It has been so long since we had a president who thinks things through and makes appointments based on competence and ability that we had forgotten how reassuring it feels when it actually happens.

The other emotion that has united us has been fear. The horrible news from Mumbai over Thanksgiving has been shocking and probably hasn't really sunk in yet, but the truth of the matter is that most Americans have been scared to death for months over the financial crisis that we have now exported to the entire world.

Much has been said about the greed of the various villains in this play. But let's be honest--we have all known for years that people in business are greedy. We tend to idolize and reward financial accomplishments. The term "successful" is generally used to describe someone who has made a lot of money. What is shocking is just how stupid and short-sighted our government and financial leaders turned out to be.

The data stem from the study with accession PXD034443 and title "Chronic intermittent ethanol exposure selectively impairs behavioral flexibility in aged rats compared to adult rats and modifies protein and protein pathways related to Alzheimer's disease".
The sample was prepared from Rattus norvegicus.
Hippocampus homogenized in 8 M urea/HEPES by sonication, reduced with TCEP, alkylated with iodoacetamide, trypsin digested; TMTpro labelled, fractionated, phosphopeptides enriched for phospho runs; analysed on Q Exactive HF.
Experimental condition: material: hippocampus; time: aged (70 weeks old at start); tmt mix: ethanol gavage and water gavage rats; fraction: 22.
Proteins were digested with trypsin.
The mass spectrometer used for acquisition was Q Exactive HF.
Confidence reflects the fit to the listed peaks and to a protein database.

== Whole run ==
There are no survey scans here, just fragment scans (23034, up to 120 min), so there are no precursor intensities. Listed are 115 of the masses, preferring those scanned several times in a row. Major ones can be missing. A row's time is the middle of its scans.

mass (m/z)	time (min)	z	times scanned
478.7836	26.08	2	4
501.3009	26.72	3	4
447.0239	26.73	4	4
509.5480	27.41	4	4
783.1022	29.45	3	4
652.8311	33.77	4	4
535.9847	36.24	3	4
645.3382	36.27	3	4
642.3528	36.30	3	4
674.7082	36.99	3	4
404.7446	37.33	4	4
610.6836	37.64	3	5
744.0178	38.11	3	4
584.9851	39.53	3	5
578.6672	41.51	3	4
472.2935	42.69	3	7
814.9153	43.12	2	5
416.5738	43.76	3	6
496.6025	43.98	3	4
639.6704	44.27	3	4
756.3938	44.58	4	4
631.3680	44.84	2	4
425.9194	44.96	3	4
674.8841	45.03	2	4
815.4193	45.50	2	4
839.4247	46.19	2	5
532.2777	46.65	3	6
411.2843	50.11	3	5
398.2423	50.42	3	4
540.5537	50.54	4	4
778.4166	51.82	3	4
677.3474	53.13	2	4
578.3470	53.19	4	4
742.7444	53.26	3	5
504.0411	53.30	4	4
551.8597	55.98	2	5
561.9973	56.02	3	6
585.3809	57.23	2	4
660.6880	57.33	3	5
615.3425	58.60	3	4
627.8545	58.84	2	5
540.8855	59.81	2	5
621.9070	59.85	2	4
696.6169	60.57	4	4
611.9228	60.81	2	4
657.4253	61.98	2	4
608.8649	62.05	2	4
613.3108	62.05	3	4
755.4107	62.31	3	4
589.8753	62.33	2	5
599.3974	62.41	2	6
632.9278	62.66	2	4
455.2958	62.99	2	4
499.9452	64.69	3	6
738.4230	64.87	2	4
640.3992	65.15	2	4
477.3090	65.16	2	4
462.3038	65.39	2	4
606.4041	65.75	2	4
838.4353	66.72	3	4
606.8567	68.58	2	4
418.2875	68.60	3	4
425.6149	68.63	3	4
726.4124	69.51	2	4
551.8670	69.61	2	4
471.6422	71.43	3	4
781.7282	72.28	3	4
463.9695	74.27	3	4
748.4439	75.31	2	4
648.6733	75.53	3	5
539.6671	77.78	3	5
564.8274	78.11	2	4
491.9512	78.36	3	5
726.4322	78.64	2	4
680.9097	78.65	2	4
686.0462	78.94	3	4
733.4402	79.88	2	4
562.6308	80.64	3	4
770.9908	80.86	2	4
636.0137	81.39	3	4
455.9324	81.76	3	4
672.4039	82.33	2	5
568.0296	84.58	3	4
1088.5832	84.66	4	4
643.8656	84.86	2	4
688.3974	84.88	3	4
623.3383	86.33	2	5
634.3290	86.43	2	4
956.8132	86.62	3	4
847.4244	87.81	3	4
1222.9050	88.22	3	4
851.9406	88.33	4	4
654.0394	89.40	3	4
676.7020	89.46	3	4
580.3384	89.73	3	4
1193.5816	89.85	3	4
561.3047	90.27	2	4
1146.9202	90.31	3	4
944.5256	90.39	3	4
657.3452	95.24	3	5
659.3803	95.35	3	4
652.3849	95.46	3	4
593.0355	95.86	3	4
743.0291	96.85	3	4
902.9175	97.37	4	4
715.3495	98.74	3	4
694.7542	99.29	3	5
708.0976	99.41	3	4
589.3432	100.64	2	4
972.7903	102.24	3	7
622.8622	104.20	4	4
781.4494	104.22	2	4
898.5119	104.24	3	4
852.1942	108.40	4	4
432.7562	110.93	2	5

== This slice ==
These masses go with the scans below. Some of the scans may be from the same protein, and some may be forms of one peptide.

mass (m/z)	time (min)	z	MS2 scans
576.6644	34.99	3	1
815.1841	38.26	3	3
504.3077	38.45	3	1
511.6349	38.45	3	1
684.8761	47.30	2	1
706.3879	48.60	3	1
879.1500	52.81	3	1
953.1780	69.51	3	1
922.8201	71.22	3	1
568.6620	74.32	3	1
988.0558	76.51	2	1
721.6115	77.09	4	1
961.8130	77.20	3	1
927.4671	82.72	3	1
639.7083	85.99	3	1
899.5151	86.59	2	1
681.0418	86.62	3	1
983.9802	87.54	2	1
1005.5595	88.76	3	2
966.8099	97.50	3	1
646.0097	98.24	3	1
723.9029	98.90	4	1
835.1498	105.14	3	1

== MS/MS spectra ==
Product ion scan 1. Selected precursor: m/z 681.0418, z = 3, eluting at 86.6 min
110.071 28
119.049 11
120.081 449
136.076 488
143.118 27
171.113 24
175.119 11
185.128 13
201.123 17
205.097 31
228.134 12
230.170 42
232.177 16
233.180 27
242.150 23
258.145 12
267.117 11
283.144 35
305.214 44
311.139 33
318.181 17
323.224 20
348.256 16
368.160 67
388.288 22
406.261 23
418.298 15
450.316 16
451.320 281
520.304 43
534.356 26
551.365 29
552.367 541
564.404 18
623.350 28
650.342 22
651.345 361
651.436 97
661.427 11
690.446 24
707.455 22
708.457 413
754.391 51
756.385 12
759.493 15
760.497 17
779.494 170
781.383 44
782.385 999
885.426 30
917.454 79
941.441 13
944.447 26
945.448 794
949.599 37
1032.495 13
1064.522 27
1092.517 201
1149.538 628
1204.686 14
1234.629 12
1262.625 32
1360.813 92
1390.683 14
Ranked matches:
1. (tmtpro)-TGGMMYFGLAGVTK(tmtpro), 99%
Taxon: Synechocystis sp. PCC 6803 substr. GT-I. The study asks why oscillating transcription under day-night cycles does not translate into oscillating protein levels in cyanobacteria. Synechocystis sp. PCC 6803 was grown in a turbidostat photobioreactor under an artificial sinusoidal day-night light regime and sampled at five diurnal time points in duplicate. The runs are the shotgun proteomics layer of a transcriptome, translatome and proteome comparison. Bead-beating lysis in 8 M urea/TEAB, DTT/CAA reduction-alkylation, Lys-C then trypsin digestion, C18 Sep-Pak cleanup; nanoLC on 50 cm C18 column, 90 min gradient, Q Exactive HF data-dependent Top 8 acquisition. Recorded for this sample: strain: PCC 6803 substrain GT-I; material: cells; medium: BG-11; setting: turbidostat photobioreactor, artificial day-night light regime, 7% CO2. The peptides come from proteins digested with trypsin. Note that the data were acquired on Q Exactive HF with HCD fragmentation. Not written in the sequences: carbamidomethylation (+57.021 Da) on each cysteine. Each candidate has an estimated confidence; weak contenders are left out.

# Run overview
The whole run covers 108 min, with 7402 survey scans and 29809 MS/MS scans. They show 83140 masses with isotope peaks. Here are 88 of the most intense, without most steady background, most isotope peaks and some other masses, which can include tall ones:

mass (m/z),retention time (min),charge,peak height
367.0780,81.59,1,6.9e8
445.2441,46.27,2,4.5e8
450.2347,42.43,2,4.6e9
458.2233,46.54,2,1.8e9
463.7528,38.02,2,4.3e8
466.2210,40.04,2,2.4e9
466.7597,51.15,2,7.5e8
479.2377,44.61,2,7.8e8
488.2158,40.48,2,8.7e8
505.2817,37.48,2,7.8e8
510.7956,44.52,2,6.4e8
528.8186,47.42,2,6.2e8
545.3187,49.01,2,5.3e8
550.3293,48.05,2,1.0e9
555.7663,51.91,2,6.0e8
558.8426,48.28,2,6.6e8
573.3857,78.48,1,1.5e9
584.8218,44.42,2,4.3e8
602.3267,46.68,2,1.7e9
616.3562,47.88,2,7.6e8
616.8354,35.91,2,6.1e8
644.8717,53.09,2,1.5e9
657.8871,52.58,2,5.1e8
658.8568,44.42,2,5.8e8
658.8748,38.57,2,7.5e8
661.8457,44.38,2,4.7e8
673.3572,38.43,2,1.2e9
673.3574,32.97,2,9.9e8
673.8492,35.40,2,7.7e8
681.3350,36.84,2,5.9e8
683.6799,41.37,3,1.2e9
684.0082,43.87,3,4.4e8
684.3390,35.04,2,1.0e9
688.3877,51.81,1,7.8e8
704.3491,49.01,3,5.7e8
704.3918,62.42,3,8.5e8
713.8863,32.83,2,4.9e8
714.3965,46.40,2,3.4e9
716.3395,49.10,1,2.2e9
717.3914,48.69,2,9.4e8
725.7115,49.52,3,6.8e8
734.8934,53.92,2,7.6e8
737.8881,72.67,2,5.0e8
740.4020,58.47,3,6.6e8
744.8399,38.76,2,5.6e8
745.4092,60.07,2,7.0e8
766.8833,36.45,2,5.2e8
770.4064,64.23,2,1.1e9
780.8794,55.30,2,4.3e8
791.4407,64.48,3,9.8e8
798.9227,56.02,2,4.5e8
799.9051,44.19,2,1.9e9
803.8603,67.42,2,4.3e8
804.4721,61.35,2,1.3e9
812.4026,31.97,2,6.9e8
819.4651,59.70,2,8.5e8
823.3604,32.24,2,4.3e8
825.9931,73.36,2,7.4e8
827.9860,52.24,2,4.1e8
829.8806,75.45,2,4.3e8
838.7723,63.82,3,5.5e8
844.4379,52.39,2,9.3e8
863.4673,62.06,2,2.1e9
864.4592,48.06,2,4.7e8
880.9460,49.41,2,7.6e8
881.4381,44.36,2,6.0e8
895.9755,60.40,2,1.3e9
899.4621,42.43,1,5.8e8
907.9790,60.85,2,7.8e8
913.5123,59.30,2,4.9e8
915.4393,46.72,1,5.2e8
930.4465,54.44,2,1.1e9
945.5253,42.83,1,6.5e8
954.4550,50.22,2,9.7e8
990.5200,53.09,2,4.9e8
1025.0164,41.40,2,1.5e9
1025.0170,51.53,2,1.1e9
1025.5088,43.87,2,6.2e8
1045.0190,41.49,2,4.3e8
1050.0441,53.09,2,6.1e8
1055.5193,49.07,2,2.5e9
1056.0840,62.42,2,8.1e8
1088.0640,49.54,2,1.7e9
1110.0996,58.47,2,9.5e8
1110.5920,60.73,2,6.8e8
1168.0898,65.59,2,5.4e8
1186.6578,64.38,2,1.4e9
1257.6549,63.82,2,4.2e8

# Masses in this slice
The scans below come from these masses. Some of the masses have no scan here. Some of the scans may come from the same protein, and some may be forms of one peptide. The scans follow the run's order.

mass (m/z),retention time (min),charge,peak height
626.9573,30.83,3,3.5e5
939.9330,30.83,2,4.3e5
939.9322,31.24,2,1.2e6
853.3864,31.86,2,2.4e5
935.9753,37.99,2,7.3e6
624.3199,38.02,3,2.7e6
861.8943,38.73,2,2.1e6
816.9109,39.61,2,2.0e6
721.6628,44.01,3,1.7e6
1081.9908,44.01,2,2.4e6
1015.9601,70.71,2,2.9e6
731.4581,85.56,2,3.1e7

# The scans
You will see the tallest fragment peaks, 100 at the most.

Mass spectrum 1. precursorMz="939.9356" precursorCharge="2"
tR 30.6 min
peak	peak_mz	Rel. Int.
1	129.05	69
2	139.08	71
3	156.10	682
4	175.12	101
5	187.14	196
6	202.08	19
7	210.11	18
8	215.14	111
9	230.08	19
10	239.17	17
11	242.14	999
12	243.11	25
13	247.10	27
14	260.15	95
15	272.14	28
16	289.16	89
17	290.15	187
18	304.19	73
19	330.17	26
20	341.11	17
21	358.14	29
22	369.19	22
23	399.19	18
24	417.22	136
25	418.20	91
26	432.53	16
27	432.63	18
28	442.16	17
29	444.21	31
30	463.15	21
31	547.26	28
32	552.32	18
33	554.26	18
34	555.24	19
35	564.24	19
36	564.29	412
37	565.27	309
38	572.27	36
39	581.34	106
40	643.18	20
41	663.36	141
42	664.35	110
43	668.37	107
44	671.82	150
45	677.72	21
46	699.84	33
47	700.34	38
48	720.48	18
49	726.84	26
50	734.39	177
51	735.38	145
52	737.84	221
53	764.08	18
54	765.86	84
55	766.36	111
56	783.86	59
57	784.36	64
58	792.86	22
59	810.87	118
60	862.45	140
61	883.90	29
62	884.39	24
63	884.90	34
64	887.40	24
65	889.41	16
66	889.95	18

As the stock market and every other asset class has collapsed over the last two months, there has been plenty of anger, outrage, and finger-pointing. But most people are past that now. Now we're just afraid--not just because we're in a huge mess but because no one really believes that it will end quickly or painlessly.

It's sort of like the feeling one might get after drinking a whole bottle of scotch and starting to feel sick (by the way--I'm speaking hypothetically--I would never do such a thing). You would do anything to come up with a way to feel better immediately but you also know that it ain't going to happen. The only way to keep from spending the night in a state of total misery is not to have drunk so much in the first place.